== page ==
Biomass can be obtained by harvesting small trees.  Wang (1999) provides a comparison of environmental effects from a variety of systems used to harvest small trees.  Systems described range from animal logging to farm equipment to cable systems.  The differences in residual stand damage, cost and efficiency, and soil impacts were surveyed and described for the harvesting systems.  Generally, animal logging had less impact on soil physical properties than machine logging.  Disturbance to surface soil was higher from machine logging causing more nutrient losses as compared to animal logging.  Machine skidding resulted in more direct damage to the residuals as compared to animal skidding.  Environmental effects from specialized cable yarding and tractor-mounted tower yarding are also discussed.


Experiments have been performed to determine if mulching and incorporating the mulch into the soil would improve soil properties for pine growth.  Post-harvest slash (including stumps) was mulched and incorporated into the soil (wet flats and pocosins) in a North Carolina study (Lakel and others 1999) prior to bedding.  This treatment was compared to the conventional site preparation treatments for the area (v-shear and bed with a tractor-mounted plow).  This study found that the differing methods of organic material incorporation did not affect soil moisture or aeration properties for the soil types in the test.  In other publications, researchers tested the response of soil carbon and soil physical properties to mulched forest slash (Sanchez and others 2000 and Sanchez and others 2002a).  The treatments included the conventional treatment as in Lakel and others (1999), plus strip surface mulching, strip mulching with tilling, and broadcast surface mulching.  Machine costs and production rates for the Rayco Model T275 Hydra-Stumper were determined for each treatment.  Potential increases in site productivity coupled with the collection of carbon sequestration credits could make the incorporation of forest slash a viable site preparation option.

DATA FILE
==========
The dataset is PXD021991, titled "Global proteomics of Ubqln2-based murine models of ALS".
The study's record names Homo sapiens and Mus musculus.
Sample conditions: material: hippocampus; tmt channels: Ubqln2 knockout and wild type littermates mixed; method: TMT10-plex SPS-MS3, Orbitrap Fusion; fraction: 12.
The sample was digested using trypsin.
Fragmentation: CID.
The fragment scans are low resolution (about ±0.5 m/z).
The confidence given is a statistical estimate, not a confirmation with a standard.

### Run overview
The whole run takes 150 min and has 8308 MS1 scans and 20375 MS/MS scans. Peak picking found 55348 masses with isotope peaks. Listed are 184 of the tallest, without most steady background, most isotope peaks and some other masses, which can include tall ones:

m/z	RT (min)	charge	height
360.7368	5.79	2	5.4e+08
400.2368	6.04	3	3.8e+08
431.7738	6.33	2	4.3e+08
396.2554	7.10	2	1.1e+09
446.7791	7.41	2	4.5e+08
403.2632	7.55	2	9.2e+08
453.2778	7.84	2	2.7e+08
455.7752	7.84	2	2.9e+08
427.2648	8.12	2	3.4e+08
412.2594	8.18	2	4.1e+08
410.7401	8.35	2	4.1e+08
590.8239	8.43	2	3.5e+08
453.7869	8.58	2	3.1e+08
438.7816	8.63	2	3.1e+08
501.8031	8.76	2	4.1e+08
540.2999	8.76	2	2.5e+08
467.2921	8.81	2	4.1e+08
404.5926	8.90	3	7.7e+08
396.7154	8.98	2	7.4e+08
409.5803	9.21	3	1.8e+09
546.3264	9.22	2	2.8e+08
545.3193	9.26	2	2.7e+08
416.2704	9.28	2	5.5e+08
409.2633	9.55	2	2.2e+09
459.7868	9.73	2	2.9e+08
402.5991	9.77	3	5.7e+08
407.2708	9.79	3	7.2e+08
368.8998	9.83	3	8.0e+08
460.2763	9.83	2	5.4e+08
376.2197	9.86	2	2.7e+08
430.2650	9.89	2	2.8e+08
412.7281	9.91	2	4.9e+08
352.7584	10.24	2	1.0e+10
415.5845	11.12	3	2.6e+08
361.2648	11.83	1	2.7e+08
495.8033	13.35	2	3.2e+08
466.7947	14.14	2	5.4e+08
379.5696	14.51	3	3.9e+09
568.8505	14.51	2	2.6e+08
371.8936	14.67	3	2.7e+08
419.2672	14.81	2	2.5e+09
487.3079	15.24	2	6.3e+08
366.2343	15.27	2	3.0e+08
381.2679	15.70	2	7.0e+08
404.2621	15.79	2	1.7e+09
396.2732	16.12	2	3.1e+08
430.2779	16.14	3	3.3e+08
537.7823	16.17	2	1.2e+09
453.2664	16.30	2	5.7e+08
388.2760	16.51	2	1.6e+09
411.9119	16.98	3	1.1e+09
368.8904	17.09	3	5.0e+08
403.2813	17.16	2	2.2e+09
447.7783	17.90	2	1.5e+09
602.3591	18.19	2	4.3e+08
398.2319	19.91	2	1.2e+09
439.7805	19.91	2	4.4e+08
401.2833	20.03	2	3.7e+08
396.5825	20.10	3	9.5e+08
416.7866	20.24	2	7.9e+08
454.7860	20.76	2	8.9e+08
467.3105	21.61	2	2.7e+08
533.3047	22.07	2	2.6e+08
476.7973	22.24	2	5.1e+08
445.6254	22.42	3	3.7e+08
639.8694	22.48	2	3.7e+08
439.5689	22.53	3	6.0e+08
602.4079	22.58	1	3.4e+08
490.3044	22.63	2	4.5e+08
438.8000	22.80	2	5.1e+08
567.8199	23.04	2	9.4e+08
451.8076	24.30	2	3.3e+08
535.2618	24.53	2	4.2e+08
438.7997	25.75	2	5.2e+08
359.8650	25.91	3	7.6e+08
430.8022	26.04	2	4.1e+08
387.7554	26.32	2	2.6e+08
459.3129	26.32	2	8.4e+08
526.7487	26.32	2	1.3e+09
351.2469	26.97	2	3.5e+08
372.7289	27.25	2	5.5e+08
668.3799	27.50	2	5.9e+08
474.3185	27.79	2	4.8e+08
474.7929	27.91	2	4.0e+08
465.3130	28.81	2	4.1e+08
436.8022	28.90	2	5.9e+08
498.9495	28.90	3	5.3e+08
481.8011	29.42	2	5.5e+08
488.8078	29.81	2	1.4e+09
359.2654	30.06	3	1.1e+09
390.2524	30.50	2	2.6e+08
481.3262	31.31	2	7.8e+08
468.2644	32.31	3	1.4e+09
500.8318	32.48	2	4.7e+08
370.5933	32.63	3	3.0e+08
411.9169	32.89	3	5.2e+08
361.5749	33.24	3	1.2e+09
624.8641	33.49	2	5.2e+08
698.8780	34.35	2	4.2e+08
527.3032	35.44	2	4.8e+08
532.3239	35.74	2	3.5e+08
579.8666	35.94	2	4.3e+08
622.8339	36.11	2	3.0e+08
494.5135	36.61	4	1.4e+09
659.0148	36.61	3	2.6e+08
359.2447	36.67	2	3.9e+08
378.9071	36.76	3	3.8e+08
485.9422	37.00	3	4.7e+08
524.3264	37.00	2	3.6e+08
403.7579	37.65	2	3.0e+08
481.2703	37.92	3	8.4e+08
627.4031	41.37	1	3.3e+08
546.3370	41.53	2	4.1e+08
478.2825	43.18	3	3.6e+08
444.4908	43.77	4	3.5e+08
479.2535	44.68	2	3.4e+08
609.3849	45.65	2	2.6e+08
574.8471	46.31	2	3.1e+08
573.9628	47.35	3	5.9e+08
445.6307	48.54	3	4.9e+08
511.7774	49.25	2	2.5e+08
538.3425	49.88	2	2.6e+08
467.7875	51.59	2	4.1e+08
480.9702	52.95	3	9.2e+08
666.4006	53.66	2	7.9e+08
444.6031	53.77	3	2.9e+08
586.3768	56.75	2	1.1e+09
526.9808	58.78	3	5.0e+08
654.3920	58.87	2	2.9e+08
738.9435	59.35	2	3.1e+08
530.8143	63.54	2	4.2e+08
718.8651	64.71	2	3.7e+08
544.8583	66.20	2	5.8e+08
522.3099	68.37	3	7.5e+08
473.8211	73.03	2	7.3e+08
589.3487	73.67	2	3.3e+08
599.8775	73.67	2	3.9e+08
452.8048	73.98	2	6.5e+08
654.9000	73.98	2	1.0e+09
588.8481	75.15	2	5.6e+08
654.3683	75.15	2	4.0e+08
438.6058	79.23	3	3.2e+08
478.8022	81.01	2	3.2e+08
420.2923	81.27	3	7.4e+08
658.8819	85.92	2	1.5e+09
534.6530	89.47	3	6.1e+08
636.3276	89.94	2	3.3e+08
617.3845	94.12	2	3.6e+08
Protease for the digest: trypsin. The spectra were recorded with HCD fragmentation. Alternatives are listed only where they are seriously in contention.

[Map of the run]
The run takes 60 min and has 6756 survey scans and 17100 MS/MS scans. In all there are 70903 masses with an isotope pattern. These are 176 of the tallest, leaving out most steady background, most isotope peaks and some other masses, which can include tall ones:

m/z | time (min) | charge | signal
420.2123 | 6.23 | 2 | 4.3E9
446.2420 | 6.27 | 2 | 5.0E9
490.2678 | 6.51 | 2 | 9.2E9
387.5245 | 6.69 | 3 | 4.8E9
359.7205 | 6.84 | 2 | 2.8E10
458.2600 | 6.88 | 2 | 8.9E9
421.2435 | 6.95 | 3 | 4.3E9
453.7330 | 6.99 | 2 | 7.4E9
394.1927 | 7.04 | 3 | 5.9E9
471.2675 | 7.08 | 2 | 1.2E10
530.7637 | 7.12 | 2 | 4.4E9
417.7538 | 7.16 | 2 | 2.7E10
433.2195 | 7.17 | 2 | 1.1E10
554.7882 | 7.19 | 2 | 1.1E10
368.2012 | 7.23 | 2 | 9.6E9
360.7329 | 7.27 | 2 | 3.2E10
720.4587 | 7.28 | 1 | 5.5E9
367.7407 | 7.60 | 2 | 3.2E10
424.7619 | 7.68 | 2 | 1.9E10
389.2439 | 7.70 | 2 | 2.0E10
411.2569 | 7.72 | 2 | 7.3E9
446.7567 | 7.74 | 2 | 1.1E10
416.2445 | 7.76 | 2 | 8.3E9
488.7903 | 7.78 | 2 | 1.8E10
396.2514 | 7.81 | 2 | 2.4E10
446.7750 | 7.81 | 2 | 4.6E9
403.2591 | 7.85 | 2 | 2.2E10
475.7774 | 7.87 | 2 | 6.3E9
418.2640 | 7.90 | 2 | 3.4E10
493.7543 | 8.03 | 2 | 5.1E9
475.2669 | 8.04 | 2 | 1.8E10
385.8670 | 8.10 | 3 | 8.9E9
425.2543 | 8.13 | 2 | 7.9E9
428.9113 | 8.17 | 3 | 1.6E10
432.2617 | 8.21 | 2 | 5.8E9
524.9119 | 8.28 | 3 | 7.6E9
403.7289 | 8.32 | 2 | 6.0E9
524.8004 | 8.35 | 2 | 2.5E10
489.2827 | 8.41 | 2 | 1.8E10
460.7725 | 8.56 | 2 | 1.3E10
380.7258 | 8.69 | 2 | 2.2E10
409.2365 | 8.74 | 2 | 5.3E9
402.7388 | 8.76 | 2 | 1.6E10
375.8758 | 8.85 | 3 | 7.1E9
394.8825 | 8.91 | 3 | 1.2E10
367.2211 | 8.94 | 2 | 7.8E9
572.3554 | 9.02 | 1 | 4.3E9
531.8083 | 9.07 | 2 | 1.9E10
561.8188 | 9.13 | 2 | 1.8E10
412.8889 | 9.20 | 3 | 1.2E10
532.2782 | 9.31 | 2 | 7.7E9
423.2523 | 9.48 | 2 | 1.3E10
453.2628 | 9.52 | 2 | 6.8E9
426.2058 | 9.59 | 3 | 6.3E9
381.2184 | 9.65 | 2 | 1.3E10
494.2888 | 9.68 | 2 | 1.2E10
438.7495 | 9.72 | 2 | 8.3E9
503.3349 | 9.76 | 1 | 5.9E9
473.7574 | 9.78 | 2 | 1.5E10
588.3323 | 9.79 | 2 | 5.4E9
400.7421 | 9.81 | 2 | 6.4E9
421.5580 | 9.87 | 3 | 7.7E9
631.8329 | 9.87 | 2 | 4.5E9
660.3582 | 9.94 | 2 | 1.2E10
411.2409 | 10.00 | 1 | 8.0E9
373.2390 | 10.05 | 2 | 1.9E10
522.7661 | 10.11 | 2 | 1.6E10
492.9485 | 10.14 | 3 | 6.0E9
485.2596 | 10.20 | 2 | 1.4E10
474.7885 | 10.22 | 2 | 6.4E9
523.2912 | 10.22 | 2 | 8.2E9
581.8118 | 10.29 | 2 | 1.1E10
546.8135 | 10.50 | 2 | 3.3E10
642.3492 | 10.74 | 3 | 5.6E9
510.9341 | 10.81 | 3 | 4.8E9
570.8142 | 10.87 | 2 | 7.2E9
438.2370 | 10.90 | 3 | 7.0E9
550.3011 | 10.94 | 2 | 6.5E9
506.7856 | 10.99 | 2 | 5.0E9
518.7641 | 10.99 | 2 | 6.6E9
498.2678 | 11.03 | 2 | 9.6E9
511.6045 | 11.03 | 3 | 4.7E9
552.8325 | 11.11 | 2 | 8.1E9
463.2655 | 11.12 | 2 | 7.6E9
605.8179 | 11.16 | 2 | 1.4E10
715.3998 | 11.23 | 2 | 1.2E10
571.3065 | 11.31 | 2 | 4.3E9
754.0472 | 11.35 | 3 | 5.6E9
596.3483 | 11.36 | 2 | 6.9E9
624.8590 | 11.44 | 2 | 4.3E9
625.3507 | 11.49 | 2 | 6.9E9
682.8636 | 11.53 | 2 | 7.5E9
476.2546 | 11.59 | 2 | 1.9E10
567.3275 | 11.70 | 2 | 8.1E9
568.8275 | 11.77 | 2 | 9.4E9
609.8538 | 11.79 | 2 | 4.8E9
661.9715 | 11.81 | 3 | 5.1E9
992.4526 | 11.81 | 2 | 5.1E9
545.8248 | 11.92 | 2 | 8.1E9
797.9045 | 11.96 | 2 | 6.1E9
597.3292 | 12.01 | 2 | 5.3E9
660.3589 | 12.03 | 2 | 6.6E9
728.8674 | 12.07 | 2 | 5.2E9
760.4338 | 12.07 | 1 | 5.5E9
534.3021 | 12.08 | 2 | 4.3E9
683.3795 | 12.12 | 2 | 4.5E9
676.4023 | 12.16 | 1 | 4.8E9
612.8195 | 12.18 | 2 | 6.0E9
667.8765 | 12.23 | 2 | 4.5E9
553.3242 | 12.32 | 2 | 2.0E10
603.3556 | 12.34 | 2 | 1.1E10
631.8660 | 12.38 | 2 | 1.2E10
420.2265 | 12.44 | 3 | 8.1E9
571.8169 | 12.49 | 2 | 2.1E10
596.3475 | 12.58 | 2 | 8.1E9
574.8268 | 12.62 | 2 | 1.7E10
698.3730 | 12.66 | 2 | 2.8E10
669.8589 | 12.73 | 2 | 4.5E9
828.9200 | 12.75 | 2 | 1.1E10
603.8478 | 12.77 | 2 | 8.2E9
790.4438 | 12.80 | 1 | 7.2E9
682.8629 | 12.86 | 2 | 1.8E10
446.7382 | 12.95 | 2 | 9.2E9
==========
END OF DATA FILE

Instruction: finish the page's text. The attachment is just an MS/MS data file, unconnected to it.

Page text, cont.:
A study on the Savannah River Site National Environmental Research Park (Sanchez and others 2002b) also examined various site preparation treatments involving mulch incorporation.  The soil types, treatments and machines used in this study provide additional data regarding the effects of the treatments on soil chemical and physical properties.  The study results indicate that incorporating forest slash during site preparation treatments has a positive effect of increasing soil carbon and nutrients.  Costs and productivity information were calculated for the CMI RS 500B machine.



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